I hear a lot about “investing in innovation.” How exposed is the Nasdaq-100 to innovative, thematic companies?

MM: Quantifying innovation is a point we love to dive deep into on the Nasdaq-100. Innovation is kind of a buzz word these days but we take it seriously. We approach this from an analytic basis and make the case that this is truly an innovation driven index. If you’re looking for a pure exposure to innovation as a theme, this is a fantastic way to get that type of exposure. One way we can quantify innovation is looking at financial statements to see companies’ reported research and development (R&D) expenses. We know that investment in R&D is a key driver of innovation and economic growth. Companies in the Nasdaq-100 spend nearly twice as much in R&D on average compared to companies in the S&P 500. Another way we can measure and predict innovation is looking at patent values and the growth of intangible assets a company may have. Nasdaq-100 companies now represent over 10% of the global aggregate patent value across the 20,000 companies that we analyzed. We have also identified 35 key areas of disruptive technology (for example artificial intelligence, big data, deep learning, cyber security); high growth areas of the market that investors are trying to get exposure to, and when we looked at the Nasdaq-100, 58 companies (representing over 80% of the index) recently filed (within the last 12 months) at least one patent in one of the 35 key areas of disruptive tech. When you think more broadly about different areas of disruptive technology as themes, many of the companies in the Nasdaq-100 also appear in other thematic indices related to disruptive innovations. So, we have a lot of data to support that the Nasdaq-100 is truly a pure play exposure to innovation.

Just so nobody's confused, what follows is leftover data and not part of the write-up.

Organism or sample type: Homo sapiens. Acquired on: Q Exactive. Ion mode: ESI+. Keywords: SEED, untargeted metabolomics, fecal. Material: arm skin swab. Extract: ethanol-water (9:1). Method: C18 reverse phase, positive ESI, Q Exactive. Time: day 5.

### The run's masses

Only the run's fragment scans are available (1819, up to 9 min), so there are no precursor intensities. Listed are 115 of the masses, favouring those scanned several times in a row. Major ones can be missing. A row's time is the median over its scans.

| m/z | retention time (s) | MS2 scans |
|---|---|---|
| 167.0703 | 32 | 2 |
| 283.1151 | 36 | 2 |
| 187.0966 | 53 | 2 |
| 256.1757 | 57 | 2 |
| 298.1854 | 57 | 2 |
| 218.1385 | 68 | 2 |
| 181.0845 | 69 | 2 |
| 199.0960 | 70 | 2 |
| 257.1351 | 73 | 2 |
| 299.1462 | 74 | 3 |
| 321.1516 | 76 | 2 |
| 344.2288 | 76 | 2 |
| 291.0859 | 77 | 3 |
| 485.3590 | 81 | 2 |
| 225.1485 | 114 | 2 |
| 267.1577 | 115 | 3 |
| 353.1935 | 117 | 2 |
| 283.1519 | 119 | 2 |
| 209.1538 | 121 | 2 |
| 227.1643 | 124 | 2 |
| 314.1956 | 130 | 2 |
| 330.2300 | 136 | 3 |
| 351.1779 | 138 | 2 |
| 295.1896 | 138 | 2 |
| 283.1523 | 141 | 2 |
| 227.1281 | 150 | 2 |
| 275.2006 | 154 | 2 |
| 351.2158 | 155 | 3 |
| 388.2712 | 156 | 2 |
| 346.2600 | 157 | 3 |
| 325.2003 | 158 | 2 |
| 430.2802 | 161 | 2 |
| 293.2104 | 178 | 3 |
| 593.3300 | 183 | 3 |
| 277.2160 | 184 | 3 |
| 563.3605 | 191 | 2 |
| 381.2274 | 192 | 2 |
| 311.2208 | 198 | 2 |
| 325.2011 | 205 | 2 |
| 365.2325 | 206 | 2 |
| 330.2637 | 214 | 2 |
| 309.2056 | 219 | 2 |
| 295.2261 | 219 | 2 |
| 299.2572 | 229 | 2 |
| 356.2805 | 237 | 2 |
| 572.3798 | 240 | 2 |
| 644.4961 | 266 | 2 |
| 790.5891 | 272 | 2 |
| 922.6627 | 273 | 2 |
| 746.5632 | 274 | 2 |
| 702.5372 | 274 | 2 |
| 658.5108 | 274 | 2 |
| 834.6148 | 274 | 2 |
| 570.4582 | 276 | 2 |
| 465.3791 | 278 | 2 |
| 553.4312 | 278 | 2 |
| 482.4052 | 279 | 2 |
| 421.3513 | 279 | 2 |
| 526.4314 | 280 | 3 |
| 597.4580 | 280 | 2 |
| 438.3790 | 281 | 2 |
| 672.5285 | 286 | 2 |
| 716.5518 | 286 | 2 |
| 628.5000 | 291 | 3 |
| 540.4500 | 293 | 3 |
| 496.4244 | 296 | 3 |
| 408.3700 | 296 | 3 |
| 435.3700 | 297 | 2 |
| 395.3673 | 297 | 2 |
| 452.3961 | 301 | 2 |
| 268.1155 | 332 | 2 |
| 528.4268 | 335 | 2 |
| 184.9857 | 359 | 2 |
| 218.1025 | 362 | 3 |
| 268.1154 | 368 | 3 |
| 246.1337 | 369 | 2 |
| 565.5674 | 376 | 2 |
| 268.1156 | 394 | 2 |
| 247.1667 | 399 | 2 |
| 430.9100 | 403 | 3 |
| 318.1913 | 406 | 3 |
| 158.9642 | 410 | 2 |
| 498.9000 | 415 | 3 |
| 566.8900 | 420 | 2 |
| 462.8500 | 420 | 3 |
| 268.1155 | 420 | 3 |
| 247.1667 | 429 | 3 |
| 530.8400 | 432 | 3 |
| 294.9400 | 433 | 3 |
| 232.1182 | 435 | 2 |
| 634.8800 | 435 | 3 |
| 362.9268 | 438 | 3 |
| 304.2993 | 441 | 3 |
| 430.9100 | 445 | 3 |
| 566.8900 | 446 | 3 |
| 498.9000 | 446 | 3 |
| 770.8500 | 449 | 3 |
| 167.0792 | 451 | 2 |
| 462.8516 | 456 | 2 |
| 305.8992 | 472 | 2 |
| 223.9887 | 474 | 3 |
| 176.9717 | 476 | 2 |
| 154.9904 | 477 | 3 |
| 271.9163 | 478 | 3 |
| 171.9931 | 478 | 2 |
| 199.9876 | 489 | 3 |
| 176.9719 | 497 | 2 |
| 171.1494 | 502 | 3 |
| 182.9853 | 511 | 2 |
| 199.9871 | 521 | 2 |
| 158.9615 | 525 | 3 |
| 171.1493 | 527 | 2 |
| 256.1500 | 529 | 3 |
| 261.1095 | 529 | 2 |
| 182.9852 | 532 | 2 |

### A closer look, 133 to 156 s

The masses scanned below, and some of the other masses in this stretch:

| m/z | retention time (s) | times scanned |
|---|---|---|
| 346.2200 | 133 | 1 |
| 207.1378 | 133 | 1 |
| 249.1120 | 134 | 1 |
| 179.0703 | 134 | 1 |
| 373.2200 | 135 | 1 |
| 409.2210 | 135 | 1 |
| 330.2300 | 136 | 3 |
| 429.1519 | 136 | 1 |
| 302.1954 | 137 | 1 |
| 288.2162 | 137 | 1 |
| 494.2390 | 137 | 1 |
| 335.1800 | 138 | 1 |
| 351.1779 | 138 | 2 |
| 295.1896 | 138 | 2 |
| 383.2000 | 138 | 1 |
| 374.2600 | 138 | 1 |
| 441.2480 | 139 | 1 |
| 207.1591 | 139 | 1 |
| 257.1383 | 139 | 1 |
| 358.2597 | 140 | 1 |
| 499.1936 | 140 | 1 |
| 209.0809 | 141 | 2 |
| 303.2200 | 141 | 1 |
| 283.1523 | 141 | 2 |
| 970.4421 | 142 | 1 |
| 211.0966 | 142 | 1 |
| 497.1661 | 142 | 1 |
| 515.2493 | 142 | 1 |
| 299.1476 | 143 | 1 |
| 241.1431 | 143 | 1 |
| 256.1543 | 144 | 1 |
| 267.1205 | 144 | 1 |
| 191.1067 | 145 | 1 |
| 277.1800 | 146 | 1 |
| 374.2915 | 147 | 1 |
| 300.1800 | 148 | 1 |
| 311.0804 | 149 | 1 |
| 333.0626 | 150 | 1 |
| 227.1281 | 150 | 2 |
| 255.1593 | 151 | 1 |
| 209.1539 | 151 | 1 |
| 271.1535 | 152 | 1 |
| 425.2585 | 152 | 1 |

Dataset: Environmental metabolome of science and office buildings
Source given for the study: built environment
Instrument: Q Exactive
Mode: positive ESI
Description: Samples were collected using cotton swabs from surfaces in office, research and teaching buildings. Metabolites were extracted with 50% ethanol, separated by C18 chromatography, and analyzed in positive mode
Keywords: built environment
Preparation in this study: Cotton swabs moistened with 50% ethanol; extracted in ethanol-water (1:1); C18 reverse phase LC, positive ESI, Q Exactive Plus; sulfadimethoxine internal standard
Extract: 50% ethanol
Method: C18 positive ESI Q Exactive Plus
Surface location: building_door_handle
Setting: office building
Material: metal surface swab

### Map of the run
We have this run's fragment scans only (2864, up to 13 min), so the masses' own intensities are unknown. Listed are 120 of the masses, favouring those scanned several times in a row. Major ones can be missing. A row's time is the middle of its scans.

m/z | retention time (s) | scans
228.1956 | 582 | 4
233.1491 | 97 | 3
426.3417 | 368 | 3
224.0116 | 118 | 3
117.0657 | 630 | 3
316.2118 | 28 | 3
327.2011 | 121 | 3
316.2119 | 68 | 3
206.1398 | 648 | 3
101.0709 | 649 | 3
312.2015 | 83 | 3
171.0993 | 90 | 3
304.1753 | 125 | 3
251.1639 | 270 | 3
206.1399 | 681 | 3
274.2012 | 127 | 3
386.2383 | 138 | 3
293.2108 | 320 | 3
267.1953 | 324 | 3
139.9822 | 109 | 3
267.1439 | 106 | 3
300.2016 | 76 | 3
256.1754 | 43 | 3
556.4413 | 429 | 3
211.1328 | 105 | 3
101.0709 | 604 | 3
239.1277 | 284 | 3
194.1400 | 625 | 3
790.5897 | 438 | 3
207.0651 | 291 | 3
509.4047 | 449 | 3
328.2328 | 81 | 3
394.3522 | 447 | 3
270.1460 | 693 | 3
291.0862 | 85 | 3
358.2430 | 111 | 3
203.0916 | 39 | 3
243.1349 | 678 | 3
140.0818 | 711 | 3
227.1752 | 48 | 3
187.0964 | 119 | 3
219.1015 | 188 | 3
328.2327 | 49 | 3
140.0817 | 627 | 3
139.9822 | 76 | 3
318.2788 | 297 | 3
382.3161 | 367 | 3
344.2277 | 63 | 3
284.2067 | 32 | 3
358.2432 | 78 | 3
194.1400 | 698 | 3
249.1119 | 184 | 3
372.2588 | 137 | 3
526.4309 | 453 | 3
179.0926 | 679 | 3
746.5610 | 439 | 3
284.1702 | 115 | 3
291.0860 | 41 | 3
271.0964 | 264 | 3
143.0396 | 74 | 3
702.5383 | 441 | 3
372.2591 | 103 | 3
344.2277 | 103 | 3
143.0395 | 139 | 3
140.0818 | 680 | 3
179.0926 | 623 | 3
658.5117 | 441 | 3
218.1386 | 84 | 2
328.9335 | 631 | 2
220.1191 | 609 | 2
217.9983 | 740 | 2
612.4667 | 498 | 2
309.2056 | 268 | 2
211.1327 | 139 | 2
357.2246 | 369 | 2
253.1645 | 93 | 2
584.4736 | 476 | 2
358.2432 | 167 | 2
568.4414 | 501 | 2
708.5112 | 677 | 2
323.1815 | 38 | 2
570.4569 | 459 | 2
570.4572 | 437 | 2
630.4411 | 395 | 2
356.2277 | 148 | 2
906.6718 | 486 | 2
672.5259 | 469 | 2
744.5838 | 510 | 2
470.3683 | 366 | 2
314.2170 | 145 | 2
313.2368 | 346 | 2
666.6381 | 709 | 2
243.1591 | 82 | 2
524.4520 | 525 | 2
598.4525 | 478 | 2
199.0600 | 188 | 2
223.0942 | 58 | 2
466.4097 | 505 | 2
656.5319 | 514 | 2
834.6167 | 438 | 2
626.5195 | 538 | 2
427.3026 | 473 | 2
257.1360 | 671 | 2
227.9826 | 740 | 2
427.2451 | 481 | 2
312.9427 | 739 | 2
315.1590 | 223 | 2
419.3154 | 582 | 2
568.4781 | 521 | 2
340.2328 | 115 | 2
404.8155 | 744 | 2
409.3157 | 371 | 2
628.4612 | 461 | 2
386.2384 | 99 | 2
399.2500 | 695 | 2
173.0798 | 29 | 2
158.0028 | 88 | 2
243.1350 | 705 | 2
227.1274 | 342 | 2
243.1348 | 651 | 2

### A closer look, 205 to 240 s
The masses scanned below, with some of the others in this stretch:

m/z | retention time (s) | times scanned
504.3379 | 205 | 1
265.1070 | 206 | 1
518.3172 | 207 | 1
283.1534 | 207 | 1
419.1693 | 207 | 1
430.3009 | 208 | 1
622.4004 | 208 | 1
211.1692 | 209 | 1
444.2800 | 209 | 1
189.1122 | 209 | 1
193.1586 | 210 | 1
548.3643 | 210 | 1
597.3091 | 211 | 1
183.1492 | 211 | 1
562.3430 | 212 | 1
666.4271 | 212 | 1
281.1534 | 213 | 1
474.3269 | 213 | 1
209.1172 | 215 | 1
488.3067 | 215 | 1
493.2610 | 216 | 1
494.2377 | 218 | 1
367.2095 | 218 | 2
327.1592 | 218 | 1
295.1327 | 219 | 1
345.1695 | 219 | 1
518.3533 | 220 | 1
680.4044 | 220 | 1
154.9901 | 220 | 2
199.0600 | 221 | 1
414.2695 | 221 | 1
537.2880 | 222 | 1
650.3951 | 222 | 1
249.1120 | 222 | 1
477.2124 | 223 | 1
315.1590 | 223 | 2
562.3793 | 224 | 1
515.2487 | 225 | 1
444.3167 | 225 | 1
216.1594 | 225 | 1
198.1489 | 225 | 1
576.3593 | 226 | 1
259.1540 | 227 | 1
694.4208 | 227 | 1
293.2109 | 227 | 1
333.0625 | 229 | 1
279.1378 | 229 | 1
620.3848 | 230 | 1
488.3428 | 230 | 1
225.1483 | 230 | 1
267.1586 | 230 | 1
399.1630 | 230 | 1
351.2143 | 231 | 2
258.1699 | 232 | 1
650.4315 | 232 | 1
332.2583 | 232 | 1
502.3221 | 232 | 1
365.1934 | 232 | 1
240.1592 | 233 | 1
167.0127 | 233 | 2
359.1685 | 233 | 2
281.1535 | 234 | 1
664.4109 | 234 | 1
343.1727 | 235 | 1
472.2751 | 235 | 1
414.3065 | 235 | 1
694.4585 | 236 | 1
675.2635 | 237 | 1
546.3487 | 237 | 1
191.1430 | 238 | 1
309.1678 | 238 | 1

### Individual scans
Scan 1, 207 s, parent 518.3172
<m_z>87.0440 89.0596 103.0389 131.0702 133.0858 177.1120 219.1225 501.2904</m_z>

Because it is a high growth, innovation focused index, does this mean the Nasdaq-100 also comes with more volatility than other large cap U.S. equity solutions?

MM: I think that given what happened in the late 90s and early 2000s, high-growth innovative tech companies got a bad reputation for being a risky place to invest. But if you look at the volatility of the Nasdaq-100 Index (volatility being the purest measure of risk) compared to the S&P 500 over the last 15 years, the volatility of both indices has been very close. And actually, last year during the height of the market crisis, the Nasdaq-100 had less of a drawdown than both the S&P 500 and the Dow Jones Industrial Average during the bear market in March and April of 2020. Throughout 2020, it actually had similar overall volatility, consistent with a multi-year trend. So, it is interesting to see how things have shifted and now large cap tech companies are being viewed as a safer and more defensive place to be, given how strong their earnings and revenues are, and how well capitalized many of them have become.